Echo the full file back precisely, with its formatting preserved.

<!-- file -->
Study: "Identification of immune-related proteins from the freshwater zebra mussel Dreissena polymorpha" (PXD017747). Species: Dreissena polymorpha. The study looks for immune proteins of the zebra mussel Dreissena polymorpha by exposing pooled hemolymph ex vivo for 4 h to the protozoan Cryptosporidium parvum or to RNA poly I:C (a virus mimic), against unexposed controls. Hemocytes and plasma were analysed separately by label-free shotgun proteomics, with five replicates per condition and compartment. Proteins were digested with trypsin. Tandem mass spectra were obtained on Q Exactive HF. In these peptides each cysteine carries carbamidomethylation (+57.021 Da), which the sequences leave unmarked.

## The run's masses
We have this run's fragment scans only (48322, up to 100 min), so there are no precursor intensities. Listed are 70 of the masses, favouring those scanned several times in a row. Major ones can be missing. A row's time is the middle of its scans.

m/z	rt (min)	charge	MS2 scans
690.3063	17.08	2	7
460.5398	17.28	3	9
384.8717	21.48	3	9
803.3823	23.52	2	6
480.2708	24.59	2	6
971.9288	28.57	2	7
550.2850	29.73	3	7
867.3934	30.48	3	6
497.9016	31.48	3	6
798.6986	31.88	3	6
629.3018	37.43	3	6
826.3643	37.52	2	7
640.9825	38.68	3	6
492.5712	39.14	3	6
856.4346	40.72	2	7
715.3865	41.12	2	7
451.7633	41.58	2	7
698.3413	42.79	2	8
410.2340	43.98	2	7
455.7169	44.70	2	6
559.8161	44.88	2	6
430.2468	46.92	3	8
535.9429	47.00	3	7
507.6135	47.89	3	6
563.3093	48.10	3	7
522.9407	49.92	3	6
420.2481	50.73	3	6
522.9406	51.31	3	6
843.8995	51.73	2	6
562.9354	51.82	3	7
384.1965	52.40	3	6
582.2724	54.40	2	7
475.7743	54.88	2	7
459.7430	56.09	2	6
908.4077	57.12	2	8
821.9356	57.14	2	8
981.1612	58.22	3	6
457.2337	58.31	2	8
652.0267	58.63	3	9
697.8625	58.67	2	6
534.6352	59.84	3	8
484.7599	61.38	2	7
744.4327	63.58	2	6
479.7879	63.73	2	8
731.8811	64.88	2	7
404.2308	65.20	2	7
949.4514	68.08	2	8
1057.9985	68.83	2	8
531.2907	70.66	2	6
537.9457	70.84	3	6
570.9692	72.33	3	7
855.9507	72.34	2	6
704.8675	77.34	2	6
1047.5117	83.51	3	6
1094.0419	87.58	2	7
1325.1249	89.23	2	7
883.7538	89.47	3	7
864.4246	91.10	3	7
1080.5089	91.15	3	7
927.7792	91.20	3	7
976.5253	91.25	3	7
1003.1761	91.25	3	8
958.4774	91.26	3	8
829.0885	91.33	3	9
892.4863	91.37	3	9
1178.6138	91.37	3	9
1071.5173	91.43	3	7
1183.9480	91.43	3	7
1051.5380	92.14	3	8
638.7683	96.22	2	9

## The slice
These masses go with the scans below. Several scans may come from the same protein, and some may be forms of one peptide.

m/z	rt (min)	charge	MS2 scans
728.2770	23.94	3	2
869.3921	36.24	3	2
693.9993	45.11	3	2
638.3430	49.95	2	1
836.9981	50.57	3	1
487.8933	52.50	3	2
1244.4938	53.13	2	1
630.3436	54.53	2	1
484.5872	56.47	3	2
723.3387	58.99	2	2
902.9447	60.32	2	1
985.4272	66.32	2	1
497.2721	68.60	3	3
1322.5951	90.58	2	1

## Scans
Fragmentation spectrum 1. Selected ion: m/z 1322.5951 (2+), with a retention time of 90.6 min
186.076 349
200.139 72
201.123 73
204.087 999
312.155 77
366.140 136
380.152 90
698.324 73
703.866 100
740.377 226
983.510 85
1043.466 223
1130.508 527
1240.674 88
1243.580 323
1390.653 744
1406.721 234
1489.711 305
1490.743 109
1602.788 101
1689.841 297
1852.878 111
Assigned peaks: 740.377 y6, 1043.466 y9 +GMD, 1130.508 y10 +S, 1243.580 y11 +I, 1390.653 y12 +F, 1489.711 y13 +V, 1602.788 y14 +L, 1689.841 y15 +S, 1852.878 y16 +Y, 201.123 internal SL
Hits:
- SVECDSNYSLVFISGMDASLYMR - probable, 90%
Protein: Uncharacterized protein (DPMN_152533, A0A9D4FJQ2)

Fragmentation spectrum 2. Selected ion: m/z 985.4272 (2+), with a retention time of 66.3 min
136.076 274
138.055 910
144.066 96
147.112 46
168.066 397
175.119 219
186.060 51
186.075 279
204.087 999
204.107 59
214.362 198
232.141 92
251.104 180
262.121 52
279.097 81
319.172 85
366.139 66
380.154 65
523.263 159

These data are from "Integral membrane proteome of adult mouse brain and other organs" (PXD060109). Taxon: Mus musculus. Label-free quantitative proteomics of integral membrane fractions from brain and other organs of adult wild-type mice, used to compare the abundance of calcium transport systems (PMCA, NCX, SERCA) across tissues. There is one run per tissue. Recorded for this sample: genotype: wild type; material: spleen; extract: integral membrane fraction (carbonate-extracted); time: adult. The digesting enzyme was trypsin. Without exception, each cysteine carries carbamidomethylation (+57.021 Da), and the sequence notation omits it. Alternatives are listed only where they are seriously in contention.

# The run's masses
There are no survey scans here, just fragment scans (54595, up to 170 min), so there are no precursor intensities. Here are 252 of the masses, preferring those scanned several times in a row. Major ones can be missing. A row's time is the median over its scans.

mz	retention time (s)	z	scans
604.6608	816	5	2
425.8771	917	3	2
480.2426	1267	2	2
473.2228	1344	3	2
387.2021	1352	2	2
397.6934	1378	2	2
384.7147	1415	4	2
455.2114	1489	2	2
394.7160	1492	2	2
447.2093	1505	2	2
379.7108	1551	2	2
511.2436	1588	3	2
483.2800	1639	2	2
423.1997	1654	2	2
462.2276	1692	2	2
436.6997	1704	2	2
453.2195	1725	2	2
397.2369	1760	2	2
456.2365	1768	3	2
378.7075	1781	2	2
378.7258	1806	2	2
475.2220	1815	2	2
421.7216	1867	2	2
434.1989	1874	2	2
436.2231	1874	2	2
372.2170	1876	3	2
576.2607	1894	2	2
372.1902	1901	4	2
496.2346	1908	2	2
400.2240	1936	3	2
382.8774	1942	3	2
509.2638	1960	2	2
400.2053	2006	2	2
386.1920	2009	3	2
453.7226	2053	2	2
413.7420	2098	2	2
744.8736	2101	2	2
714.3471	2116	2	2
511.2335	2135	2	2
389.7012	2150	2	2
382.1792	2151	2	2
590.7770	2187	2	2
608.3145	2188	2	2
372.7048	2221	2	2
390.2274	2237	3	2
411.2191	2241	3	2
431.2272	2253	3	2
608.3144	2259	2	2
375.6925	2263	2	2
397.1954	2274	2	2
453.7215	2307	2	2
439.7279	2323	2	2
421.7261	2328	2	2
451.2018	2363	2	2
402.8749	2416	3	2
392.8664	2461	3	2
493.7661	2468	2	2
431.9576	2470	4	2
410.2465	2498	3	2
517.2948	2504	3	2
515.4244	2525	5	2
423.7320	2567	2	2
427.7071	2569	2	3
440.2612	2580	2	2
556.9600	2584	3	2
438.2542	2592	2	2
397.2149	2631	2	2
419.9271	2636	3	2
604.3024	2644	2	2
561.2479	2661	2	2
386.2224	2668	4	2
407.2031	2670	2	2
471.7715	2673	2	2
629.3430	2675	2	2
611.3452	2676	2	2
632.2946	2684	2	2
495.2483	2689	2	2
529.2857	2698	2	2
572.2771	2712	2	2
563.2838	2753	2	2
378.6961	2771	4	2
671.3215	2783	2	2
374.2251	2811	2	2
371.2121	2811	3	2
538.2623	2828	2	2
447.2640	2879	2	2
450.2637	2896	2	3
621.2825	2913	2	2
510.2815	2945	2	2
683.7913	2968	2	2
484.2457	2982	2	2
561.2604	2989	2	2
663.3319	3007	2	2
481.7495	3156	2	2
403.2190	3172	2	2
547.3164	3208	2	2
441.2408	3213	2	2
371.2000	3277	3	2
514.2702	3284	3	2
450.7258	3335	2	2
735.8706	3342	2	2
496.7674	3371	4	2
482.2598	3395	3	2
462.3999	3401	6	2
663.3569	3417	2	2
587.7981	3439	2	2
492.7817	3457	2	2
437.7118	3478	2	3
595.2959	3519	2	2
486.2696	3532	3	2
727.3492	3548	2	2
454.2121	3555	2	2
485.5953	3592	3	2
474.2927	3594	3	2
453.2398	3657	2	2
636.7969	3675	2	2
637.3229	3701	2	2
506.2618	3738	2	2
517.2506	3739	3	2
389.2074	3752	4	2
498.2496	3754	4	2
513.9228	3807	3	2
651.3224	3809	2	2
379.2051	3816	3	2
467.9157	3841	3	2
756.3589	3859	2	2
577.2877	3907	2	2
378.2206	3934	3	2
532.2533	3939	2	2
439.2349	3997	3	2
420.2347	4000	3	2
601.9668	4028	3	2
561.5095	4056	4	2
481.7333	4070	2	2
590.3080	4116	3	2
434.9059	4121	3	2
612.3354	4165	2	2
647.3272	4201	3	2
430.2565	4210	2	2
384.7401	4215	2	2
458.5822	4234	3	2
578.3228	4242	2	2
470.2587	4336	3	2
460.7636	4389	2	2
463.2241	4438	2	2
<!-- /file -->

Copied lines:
Study: "Identification of immune-related proteins from the freshwater zebra mussel Dreissena polymorpha" (PXD017747). Species: Dreissena polymorpha. The study looks for immune proteins of the zebra mussel Dreissena polymorpha by exposing pooled hemolymph ex vivo for 4 h to the protozoan Cryptosporidium parvum or to RNA poly I:C (a virus mimic), against unexposed controls. Hemocytes and plasma were analysed separately by label-free shotgun proteomics, with five replicates per condition and compartment. Proteins were digested with trypsin. Tandem mass spectra were obtained on Q Exactive HF. In these peptides each cysteine carries carbamidomethylation (+57.021 Da), which the sequences leave unmarked.

## The run's masses
We have this run's fragment scans only (48322, up to 100 min), so there are no precursor intensities. Listed are 70 of the masses, favouring those scanned several times in a row. Major ones can be missing. A row's time is the middle of its scans.

m/z	rt (min)	charge	MS2 scans
690.3063	17.08	2	7
460.5398	17.28	3	9
384.8717	21.48	3	9
803.3823	23.52	2	6
480.2708	24.59	2	6
971.9288	28.57	2	7
550.2850	29.73	3	7
867.3934	30.48	3	6
497.9016	31.48	3	6
798.6986	31.88	3	6
629.3018	37.43	3	6
826.3643	37.52	2	7
640.9825	38.68	3	6
492.5712	39.14	3	6
856.4346	40.72	2	7
715.3865	41.12	2	7
451.7633	41.58	2	7
698.3413	42.79	2	8
410.2340	43.98	2	7
455.7169	44.70	2	6
559.8161	44.88	2	6
430.2468	46.92	3	8
535.9429	47.00	3	7
507.6135	47.89	3	6
563.3093	48.10	3	7
522.9407	49.92	3	6
420.2481	50.73	3	6
522.9406	51.31	3	6
843.8995	51.73	2	6
562.9354	51.82	3	7
384.1965	52.40	3	6
582.2724	54.40	2	7
475.7743	54.88	2	7
459.7430	56.09	2	6
908.4077	57.12	2	8
821.9356	57.14	2	8
981.1612	58.22	3	6
457.2337	58.31	2	8
652.0267	58.63	3	9
697.8625	58.67	2	6
534.6352	59.84	3	8
484.7599	61.38	2	7
744.4327	63.58	2	6
479.7879	63.73	2	8
731.8811	64.88	2	7
404.2308	65.20	2	7
949.4514	68.08	2	8
1057.9985	68.83	2	8
531.2907	70.66	2	6
537.9457	70.84	3	6
570.9692	72.33	3	7
855.9507	72.34	2	6
704.8675	77.34	2	6
1047.5117	83.51	3	6
1094.0419	87.58	2	7
1325.1249	89.23	2	7
883.7538	89.47	3	7
864.4246	91.10	3	7
1080.5089	91.15	3	7
927.7792	91.20	3	7
976.5253	91.25	3	7
1003.1761	91.25	3	8
958.4774	91.26	3	8
829.0885	91.33	3	9
892.4863	91.37	3	9
1178.6138	91.37	3	9
1071.5173	91.43	3	7
1183.9480	91.43	3	7
1051.5380	92.14	3	8
638.7683	96.22	2	9

## The slice
These masses go with the scans below. Several scans may come from the same protein, and some may be forms of one peptide.

m/z	rt (min)	charge	MS2 scans
728.2770	23.94	3	2
869.3921	36.24	3	2
693.9993	45.11	3	2
638.3430	49.95	2	1
836.9981	50.57	3	1
487.8933	52.50	3	2
1244.4938	53.13	2	1
630.3436	54.53	2	1
484.5872	56.47	3	2
723.3387	58.99	2	2
902.9447	60.32	2	1
985.4272	66.32	2	1
497.2721	68.60	3	3
1322.5951	90.58	2	1

## Scans
Fragmentation spectrum 1. Selected ion: m/z 1322.5951 (2+), with a retention time of 90.6 min
186.076 349
200.139 72
201.123 73
204.087 999
312.155 77
366.140 136
380.152 90
698.324 73
703.866 100
740.377 226
983.510 85
1043.466 223
1130.508 527
1240.674 88
1243.580 323
1390.653 744
1406.721 234
1489.711 305
1490.743 109
1602.788 101
1689.841 297
1852.878 111
Assigned peaks: 740.377 y6, 1043.466 y9 +GMD, 1130.508 y10 +S, 1243.580 y11 +I, 1390.653 y12 +F, 1489.711 y13 +V, 1602.788 y14 +L, 1689.841 y15 +S, 1852.878 y16 +Y, 201.123 internal SL
Hits:
- SVECDSNYSLVFISGMDASLYMR - probable, 90%
Protein: Uncharacterized protein (DPMN_152533, A0A9D4FJQ2)

Fragmentation spectrum 2. Selected ion: m/z 985.4272 (2+), with a retention time of 66.3 min
136.076 274
138.055 910
144.066 96
147.112 46
168.066 397
175.119 219
186.060 51
186.075 279
204.087 999
204.107 59
214.362 198
232.141 92
251.104 180
262.121 52
279.097 81
319.172 85
366.139 66
380.154 65
523.263 159

These data are from "Integral membrane proteome of adult mouse brain and other organs" (PXD060109). Taxon: Mus musculus. Label-free quantitative proteomics of integral membrane fractions from brain and other organs of adult wild-type mice, used to compare the abundance of calcium transport systems (PMCA, NCX, SERCA) across tissues. There is one run per tissue. Recorded for this sample: genotype: wild type; material: spleen; extract: integral membrane fraction (carbonate-extracted); time: adult. The digesting enzyme was trypsin. Without exception, each cysteine carries carbamidomethylation (+57.021 Da), and the sequence notation omits it. Alternatives are listed only where they are seriously in contention.

# The run's masses
There are no survey scans here, just fragment scans (54595, up to 170 min), so there are no precursor intensities. Here are 252 of the masses, preferring those scanned several times in a row. Major ones can be missing. A row's time is the median over its scans.

mz	retention time (s)	z	scans
604.6608	816	5	2
425.8771	917	3	2
480.2426	1267	2	2
473.2228	1344	3	2
387.2021	1352	2	2
397.6934	1378	2	2
384.7147	1415	4	2
455.2114	1489	2	2
394.7160	1492	2	2
447.2093	1505	2	2
379.7108	1551	2	2
511.2436	1588	3	2
483.2800	1639	2	2
423.1997	1654	2	2
462.2276	1692	2	2
436.6997	1704	2	2
453.2195	1725	2	2
397.2369	1760	2	2
456.2365	1768	3	2
378.7075	1781	2	2
378.7258	1806	2	2
475.2220	1815	2	2
421.7216	1867	2	2
434.1989	1874	2	2
436.2231	1874	2	2
372.2170	1876	3	2
576.2607	1894	2	2
372.1902	1901	4	2
496.2346	1908	2	2
400.2240	1936	3	2
382.8774	1942	3	2
509.2638	1960	2	2
400.2053	2006	2	2
386.1920	2009	3	2
453.7226	2053	2	2
413.7420	2098	2	2
744.8736	2101	2	2
714.3471	2116	2	2
511.2335	2135	2	2
389.7012	2150	2	2
382.1792	2151	2	2
590.7770	2187	2	2
608.3145	2188	2	2
372.7048	2221	2	2
390.2274	2237	3	2
411.2191	2241	3	2
431.2272	2253	3	2
608.3144	2259	2	2
375.6925	2263	2	2
397.1954	2274	2	2
453.7215	2307	2	2
439.7279	2323	2	2
421.7261	2328	2	2
451.2018	2363	2	2
402.8749	2416	3	2
392.8664	2461	3	2
493.7661	2468	2	2
431.9576	2470	4	2
410.2465	2498	3	2
517.2948	2504	3	2
515.4244	2525	5	2
423.7320	2567	2	2
427.7071	2569	2	3
440.2612	2580	2	2
556.9600	2584	3	2
438.2542	2592	2	2
397.2149	2631	2	2
419.9271	2636	3	2
604.3024	2644	2	2
561.2479	2661	2	2
386.2224	2668	4	2
407.2031	2670	2	2
471.7715	2673	2	2
629.3430	2675	2	2
611.3452	2676	2	2
632.2946	2684	2	2
495.2483	2689	2	2
529.2857	2698	2	2
572.2771	2712	2	2
563.2838	2753	2	2
378.6961	2771	4	2
671.3215	2783	2	2
374.2251	2811	2	2
371.2121	2811	3	2
538.2623	2828	2	2
447.2640	2879	2	2
450.2637	2896	2	3
621.2825	2913	2	2
510.2815	2945	2	2
683.7913	2968	2	2
484.2457	2982	2	2
561.2604	2989	2	2
663.3319	3007	2	2
481.7495	3156	2	2
403.2190	3172	2	2
547.3164	3208	2	2
441.2408	3213	2	2
371.2000	3277	3	2
514.2702	3284	3	2
450.7258	3335	2	2
735.8706	3342	2	2
496.7674	3371	4	2
482.2598	3395	3	2
462.3999	3401	6	2
663.3569	3417	2	2
587.7981	3439	2	2
492.7817	3457	2	2
437.7118	3478	2	3
595.2959	3519	2	2
486.2696	3532	3	2
727.3492	3548	2	2
454.2121	3555	2	2
485.5953	3592	3	2
474.2927	3594	3	2
453.2398	3657	2	2
636.7969	3675	2	2
637.3229	3701	2	2
506.2618	3738	2	2
517.2506	3739	3	2
389.2074	3752	4	2
498.2496	3754	4	2
513.9228	3807	3	2
651.3224	3809	2	2
379.2051	3816	3	2
467.9157	3841	3	2
756.3589	3859	2	2
577.2877	3907	2	2
378.2206	3934	3	2
532.2533	3939	2	2
439.2349	3997	3	2
420.2347	4000	3	2
601.9668	4028	3	2
561.5095	4056	4	2
481.7333	4070	2	2
590.3080	4116	3	2
434.9059	4121	3	2
612.3354	4165	2	2
647.3272	4201	3	2
430.2565	4210	2	2
384.7401	4215	2	2
458.5822	4234	3	2
578.3228	4242	2	2
470.2587	4336	3	2
460.7636	4389	2	2
463.2241	4438	2	2